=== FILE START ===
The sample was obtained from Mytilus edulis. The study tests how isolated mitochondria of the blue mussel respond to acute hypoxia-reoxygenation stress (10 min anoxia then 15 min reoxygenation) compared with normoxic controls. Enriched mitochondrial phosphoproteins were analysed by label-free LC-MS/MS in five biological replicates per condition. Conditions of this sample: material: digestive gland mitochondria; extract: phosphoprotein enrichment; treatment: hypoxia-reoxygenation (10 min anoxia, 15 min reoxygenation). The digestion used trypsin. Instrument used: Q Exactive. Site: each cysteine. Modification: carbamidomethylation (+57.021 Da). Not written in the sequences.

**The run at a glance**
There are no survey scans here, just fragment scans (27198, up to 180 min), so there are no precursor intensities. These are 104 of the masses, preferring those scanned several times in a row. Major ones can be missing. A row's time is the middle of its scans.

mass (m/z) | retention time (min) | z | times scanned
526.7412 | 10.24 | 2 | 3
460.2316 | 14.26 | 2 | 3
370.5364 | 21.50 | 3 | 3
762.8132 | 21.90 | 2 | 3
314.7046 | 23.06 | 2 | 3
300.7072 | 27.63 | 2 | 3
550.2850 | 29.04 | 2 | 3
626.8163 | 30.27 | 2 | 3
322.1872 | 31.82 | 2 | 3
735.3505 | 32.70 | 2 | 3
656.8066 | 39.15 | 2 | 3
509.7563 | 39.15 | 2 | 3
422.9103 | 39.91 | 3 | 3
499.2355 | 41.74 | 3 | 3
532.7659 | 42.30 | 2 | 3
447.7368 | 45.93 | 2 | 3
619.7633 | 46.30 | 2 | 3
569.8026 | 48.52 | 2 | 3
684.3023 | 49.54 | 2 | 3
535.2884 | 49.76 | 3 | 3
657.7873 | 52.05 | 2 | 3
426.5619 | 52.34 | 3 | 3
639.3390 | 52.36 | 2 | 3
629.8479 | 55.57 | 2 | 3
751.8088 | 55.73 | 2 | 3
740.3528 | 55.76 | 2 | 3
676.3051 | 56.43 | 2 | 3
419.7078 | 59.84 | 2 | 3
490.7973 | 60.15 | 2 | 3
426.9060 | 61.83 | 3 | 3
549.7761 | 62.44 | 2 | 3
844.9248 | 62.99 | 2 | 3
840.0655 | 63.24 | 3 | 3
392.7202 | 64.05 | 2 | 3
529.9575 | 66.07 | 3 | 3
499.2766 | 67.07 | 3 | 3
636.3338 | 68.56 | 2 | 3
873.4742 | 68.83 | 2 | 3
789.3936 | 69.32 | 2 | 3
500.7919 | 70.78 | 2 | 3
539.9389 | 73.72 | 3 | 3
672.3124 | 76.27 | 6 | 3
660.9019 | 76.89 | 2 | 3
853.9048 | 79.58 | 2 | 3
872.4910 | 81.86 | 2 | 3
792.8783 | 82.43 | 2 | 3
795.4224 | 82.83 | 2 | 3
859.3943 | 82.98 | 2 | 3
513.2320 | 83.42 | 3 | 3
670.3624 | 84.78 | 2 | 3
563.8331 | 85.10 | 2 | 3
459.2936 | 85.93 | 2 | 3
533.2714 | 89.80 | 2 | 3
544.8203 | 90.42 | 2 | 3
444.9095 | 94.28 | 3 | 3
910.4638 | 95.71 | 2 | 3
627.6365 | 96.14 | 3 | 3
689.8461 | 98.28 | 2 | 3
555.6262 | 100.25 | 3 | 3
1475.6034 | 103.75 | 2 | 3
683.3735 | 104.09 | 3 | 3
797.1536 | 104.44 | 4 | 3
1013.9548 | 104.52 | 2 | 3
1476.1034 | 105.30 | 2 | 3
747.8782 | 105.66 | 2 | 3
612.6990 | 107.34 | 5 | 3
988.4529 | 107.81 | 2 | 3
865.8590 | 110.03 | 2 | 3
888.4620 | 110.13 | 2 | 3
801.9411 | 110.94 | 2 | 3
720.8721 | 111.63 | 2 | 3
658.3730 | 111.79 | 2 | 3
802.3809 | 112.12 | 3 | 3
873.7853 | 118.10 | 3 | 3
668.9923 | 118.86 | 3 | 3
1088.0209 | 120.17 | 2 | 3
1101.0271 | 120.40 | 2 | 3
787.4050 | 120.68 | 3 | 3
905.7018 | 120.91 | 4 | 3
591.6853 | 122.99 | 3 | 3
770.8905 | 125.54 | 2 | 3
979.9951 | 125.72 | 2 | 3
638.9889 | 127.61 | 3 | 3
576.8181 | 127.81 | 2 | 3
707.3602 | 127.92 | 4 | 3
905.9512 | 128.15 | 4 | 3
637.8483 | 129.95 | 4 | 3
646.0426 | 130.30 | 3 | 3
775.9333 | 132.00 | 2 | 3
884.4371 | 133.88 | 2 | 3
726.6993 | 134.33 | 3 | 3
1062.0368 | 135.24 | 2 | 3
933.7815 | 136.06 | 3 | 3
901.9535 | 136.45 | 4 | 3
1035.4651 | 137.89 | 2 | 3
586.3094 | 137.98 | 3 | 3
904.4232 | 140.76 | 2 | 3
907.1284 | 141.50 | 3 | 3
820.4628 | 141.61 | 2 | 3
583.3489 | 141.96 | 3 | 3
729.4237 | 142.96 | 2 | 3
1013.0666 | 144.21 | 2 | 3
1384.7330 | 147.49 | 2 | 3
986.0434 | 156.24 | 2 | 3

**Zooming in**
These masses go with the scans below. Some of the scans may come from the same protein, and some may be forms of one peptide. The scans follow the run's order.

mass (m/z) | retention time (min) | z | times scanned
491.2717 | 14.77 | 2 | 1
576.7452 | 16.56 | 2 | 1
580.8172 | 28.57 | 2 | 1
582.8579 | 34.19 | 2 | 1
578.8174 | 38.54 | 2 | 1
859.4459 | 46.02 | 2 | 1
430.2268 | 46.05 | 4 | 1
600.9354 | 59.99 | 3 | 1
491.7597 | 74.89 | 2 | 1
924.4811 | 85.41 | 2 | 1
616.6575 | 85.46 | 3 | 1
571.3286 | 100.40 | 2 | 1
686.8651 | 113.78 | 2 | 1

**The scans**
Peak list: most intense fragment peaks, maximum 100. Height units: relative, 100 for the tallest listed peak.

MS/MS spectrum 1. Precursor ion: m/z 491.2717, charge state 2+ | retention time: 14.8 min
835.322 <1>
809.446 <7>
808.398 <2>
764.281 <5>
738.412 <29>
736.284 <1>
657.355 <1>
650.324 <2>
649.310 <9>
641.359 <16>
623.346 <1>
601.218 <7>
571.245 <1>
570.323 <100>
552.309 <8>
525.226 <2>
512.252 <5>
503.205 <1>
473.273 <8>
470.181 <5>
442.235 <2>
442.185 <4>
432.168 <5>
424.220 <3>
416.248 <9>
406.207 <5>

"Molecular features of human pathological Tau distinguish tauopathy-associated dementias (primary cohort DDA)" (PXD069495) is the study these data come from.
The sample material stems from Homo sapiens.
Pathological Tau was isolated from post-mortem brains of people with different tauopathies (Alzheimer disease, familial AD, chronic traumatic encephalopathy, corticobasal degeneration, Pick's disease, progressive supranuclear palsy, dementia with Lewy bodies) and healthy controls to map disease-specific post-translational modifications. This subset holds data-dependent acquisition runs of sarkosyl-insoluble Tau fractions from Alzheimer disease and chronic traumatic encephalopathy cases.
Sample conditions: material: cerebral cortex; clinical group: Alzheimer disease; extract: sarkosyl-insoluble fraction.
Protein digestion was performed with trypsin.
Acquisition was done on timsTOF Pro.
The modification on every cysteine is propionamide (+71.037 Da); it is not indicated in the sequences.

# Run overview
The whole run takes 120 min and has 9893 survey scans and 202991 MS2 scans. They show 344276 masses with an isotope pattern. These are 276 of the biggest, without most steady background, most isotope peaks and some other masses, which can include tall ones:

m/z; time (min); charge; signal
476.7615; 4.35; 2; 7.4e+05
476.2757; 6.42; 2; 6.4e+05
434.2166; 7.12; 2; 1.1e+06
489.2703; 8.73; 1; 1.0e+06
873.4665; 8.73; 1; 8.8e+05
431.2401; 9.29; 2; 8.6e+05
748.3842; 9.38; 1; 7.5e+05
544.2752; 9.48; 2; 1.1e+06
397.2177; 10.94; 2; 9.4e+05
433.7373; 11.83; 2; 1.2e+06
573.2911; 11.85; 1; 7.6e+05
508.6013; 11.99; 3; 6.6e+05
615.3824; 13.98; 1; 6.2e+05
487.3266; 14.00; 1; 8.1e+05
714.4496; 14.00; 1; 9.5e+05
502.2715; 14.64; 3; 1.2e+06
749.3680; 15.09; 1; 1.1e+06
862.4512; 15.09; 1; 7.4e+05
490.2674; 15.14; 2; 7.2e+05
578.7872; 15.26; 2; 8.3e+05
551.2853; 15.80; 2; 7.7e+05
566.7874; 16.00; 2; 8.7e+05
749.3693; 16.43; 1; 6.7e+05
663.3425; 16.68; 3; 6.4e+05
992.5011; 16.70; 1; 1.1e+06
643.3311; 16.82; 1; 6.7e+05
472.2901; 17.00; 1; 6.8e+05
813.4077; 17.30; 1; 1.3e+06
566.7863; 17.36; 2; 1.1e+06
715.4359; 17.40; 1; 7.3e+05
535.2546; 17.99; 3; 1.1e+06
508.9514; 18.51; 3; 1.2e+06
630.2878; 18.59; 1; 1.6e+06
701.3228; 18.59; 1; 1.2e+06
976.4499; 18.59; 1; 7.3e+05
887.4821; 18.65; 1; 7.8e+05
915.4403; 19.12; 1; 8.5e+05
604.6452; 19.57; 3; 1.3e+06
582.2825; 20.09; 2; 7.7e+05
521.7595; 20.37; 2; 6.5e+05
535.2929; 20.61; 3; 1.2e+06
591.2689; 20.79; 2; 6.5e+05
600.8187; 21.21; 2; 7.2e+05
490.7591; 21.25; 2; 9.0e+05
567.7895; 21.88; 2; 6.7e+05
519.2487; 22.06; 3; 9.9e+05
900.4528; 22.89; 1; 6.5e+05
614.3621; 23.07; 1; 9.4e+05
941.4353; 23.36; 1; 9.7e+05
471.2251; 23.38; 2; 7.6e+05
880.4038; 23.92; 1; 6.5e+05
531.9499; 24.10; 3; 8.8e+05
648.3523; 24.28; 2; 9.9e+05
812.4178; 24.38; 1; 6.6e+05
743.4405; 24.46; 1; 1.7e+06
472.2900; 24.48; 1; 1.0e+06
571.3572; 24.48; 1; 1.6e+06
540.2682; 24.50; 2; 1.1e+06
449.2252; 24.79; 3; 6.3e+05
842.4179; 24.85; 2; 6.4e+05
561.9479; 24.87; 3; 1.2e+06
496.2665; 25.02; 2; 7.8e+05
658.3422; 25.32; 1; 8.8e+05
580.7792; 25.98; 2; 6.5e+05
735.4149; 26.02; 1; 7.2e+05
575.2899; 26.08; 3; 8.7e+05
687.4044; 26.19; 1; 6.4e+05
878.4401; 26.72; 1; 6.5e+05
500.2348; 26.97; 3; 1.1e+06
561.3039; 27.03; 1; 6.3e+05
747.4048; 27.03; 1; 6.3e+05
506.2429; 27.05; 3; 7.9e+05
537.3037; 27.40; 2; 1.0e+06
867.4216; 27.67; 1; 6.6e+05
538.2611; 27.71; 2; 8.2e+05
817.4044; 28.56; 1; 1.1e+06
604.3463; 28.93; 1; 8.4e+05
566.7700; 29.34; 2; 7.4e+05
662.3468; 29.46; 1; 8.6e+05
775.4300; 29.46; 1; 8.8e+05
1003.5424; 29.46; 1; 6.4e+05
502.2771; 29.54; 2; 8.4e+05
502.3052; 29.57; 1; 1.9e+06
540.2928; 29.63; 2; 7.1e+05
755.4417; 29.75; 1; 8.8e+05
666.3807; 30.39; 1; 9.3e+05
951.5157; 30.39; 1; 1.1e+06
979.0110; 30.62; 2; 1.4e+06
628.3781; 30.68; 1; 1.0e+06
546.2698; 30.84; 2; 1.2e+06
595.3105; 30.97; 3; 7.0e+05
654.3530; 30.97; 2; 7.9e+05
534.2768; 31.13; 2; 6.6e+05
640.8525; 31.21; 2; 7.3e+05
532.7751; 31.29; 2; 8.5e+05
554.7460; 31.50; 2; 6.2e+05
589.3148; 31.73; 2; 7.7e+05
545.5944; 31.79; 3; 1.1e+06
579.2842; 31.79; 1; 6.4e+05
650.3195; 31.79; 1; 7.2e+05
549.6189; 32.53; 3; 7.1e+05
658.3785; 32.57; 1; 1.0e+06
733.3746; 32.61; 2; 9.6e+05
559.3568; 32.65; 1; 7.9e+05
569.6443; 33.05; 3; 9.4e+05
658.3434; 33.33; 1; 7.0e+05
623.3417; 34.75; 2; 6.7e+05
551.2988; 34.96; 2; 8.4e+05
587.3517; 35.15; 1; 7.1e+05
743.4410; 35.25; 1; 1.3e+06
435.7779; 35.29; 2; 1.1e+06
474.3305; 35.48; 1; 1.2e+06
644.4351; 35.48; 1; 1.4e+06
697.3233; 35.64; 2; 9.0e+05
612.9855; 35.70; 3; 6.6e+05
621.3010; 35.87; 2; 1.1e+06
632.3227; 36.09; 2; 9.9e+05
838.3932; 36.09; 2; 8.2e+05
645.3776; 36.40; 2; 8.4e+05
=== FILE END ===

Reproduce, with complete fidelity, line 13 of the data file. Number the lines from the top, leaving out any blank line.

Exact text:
322.1872 | 31.82 | 2 | 3